The use of enhancement drugs and other performance enhancement substances in sports is not a new phenomenon. However, as Murray (11) notes, the means used by sports persons to achieve this enhancement are increasing. This is especially so given the increasing competitiveness in sports in contemporary society. The prospect of winning a gold medal in a period of two years will make a sports man do anything that they consider likely to enhance their performance.
A case in point is the 2007 Mitchell Report that looked into this practice in American sports. According to this report, Major League base ball sports personalities in this country confessed or were found to have engaged in this practice at one point or another in their career (Murray 11). Similar reports have found that use of performance enhancement drugs in sports is prevalent in other sports such as cycling, football and others.
There are other forms of performance enhancement apart from the use of drugs. This is for example the use of sports equipment that increases the performance of the athlete. An example is the use of special swim suits to reduce water resistance in swimming, use of special waxes and fluids in skiing and such others (Katz 113).
In the light of these developments, stakeholders in the sporting industry, including the public, have continued to argue whether performance enhancement drugs should be legalized or not. The debate surrounds the use of drugs, given that the equipments used for the same purpose do not raise equal controversy. On one end of the continuum, there are those who are of the view that these drugs should be legalized, arguing that the basis on which the same are banned is insufficient.
On the extreme end of the continuum, there are those who advocate for a total ban of these substances, arguing that the status quo as it is should be maintained. This school of thought cites several reasons for this, raging from negative effects on individual health and unfairness in sport.
This paper is going to highlight the beliefs of the author as far as this debate is concerned. This author is of the view that the performance enhancement drugs in sports should be banned, and severe disciplinary actions should be meted to those who violate the same. In this paper, the author is going to state and support the reasons why they believe this should be so. Opposing arguments will be identified and refuted.
The performance enhancement drugs should have no place in the world of sports. The drugs are not only harmful to the athletes as individuals, but they also affect those around them, including fellow competitors, future athletes and the public in general. This is the reason why the justifications by the opponents of the total ban, that segment of the society advocating for the use of these drugs, appears so unconvincing.
Those who argue for the legalization of performance enhancement drugs in sports are of the view that the athletes are just enjoying and practicing their freedom of choice, something they are entitled to under the constitution (Endersby 15). They are of the view that if the sports persons wish to ingest the drugs, they should be allowed to do so. After all, it is their body that will be affected in case of negative health consequences. The athletes should be taken as adults, individuals able to make rational choices and decisions in life.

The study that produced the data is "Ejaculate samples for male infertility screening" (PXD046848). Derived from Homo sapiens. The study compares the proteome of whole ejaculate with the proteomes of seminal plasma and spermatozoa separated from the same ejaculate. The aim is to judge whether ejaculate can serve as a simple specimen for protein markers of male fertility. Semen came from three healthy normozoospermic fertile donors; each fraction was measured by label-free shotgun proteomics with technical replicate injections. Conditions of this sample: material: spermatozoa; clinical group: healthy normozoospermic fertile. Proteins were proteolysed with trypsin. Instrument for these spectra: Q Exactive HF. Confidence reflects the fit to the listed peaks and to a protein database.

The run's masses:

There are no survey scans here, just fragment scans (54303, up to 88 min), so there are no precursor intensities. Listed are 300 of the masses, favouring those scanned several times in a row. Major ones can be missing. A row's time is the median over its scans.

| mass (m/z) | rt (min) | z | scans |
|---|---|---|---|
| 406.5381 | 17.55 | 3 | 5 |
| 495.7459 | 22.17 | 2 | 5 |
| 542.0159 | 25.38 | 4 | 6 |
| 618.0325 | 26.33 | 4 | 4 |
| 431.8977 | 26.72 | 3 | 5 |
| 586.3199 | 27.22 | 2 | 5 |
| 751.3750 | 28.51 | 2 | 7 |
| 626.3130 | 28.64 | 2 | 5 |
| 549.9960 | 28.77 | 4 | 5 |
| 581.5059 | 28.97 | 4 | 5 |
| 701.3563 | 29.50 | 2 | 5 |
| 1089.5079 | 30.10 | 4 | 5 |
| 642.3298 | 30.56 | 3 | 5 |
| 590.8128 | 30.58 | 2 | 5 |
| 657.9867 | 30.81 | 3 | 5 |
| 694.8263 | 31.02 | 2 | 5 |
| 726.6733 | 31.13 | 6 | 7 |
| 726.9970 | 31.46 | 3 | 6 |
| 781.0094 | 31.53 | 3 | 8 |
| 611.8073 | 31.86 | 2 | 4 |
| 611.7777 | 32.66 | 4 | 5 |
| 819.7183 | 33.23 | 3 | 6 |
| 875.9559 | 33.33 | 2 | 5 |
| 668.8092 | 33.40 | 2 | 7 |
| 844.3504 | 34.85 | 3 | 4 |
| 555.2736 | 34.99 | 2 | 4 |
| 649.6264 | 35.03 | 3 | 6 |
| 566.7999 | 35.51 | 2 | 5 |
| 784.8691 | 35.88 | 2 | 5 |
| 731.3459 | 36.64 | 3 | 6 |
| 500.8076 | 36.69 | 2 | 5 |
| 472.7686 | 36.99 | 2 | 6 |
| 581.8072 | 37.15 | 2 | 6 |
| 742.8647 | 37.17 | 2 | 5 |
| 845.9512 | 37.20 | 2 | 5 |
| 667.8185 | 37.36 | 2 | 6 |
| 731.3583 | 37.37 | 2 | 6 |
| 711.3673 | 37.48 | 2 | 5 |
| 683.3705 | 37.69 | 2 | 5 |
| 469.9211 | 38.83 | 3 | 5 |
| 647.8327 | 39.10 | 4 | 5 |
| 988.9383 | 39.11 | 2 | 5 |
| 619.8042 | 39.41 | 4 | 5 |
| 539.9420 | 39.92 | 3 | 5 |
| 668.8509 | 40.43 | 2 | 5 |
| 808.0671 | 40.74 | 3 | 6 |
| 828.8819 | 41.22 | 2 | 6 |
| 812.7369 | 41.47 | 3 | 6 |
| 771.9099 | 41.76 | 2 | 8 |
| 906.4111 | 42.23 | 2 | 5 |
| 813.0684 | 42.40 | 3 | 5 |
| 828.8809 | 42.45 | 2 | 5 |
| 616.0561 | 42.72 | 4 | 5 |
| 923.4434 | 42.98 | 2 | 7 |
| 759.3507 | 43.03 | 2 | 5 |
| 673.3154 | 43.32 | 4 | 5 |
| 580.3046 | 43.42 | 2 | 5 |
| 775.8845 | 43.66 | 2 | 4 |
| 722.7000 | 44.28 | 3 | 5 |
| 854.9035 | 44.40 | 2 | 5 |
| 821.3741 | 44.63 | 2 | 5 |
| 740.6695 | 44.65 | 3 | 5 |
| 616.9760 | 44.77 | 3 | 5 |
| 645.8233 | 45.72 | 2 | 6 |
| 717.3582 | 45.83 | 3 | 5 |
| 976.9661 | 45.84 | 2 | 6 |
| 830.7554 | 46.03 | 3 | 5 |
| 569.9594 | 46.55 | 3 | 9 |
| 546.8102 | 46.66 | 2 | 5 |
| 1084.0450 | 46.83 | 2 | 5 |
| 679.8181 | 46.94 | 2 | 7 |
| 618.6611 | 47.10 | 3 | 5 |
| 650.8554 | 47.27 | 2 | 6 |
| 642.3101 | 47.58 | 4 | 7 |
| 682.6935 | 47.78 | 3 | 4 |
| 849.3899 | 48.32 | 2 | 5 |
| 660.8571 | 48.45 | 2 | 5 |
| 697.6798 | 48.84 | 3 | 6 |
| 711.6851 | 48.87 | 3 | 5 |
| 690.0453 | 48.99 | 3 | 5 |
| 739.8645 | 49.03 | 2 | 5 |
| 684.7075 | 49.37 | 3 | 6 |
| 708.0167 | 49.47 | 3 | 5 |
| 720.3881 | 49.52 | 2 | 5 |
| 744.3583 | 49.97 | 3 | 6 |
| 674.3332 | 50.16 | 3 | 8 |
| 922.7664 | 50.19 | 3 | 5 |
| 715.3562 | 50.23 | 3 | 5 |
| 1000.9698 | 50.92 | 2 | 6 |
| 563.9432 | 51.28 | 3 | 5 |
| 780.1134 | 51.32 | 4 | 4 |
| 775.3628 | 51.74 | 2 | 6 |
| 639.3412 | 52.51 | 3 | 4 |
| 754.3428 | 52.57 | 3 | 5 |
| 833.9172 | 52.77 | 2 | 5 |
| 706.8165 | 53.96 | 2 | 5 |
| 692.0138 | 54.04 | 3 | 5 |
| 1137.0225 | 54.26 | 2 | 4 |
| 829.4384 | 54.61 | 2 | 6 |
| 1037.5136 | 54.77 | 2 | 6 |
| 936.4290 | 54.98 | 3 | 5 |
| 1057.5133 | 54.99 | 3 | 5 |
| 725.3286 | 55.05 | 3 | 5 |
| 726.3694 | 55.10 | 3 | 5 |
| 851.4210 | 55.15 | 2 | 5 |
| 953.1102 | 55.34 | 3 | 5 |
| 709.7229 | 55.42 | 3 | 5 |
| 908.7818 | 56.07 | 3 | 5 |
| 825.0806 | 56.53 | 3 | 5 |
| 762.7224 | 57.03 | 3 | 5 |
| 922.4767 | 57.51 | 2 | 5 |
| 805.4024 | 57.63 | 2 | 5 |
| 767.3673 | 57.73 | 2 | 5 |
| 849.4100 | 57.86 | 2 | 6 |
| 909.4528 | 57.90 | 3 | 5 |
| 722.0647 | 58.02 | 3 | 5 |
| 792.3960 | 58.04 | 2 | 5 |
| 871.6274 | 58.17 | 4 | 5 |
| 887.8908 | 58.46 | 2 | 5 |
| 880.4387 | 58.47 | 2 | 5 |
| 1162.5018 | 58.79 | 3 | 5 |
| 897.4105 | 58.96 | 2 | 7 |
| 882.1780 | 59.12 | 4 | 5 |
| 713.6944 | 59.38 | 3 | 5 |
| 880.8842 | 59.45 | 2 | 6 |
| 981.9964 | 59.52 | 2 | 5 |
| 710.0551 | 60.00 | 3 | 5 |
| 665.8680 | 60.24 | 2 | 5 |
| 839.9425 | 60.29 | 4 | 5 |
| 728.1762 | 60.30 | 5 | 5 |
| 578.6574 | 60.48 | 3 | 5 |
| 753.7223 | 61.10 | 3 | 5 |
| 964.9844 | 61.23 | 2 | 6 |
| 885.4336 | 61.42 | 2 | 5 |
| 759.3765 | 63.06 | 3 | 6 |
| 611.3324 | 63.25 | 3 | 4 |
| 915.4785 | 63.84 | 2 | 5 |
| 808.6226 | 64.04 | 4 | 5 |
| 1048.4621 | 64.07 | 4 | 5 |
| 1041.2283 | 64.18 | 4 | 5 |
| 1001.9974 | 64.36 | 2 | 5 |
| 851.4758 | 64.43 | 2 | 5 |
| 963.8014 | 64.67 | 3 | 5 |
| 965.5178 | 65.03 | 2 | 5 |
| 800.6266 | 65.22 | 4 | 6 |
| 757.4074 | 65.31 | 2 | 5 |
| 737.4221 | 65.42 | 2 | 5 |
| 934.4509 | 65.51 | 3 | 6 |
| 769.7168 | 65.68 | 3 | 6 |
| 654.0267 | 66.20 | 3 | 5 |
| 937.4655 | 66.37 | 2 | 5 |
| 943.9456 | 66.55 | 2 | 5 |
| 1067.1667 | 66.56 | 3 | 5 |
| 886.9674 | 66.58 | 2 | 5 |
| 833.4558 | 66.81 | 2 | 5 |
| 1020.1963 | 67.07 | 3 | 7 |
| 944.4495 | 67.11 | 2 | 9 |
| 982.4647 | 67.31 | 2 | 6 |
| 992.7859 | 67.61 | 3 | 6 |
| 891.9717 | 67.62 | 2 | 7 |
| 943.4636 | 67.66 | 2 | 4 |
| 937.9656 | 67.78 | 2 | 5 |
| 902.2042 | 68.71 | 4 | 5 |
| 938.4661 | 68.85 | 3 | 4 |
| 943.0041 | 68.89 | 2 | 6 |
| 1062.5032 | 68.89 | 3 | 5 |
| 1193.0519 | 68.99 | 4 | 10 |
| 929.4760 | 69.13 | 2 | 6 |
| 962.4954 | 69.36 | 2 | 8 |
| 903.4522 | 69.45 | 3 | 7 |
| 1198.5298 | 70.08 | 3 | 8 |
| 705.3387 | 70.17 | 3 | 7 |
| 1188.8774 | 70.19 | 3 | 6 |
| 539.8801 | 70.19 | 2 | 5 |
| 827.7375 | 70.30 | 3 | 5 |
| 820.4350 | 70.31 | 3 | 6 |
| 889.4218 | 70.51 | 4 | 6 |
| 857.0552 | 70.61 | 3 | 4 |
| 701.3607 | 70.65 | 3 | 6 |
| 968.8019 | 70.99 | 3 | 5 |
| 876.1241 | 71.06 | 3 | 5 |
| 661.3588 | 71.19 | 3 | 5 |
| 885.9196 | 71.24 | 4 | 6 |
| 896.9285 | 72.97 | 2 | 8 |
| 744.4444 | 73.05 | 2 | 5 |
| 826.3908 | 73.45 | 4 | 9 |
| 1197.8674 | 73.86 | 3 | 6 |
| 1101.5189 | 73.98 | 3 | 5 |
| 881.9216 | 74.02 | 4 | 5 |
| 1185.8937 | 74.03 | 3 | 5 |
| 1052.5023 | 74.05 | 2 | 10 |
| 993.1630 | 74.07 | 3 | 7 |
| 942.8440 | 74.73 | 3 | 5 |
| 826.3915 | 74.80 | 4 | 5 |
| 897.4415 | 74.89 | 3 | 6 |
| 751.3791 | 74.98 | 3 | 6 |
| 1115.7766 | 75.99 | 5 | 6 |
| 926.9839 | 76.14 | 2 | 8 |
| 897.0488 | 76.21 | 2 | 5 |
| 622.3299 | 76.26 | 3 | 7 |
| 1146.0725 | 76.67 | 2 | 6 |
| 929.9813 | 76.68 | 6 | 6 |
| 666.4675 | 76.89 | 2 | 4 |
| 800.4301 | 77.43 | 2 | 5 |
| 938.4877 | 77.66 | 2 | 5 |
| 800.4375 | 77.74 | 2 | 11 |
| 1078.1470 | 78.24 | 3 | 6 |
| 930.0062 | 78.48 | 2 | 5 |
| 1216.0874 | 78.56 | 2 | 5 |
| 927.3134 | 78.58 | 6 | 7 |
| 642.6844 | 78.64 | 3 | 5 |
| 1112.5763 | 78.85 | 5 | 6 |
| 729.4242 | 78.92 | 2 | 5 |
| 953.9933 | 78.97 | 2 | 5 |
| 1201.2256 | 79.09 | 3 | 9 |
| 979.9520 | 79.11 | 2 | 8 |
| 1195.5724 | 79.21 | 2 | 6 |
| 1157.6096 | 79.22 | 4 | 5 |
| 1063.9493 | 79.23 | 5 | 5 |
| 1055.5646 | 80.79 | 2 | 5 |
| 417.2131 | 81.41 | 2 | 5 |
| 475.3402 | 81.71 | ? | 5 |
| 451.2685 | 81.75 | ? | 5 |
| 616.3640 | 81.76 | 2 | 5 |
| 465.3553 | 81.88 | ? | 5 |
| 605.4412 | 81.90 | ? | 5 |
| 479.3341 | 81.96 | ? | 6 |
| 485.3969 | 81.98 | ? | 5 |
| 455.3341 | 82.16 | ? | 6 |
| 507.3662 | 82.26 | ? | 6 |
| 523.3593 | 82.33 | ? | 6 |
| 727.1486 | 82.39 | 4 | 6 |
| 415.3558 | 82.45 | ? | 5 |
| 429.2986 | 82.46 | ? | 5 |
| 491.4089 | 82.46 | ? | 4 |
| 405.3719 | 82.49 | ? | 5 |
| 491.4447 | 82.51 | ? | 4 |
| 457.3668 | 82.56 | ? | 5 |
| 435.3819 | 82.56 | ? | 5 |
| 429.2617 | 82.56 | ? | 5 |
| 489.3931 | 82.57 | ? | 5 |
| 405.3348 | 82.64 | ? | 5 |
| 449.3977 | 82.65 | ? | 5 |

The decision to take performance enhancement drugs, as opposed to undertaking in sports without the benefit of the drugs, is a rational one (Schermer 86). This is given the fact that there is a lot of information out there, information that can be accessed by the athletes, regarding the benefits and effects of the drugs.
By using the performance enhancement drugs, the athletes are in effect infringing on the freedom of other athletes in the field (Schermer 86). This is despite the fact that they are enjoying their freedom of choice. If the competing athletes want to succeed against those who have taken performance enhancement drugs, then they have no option but to ingest the same drugs. In this light, it is obvious that these athletes have been coerced to use these drugs.
It is obvious that the freedom of choice for these athletes have been violated by the virtue of leaving them with no alternatives to select from (Endersby 6). The rights of these athletes who do not wish to take these drugs should be protected by banning those taking them and banishing them from sporting.
Those advocating for the use of these drugs are of the view that the distinction between that which is natural and that which is not, as argued by the opponents of drug use, is untenable and unviable (Maguire 8). They are of the view that sports persons already take supplements and such other stuff that are anything but natural. Exercises in simulated environments, specially made sports’ apparels and dietary supplements used by athletes are not natural. These things give the athletes who access them undue advantage over those who can not.
It is a fact beyond doubt that the line between legal and illegal performance enhancement is fluid and blurred. However, it is important to note that the line should be maintained nonetheless.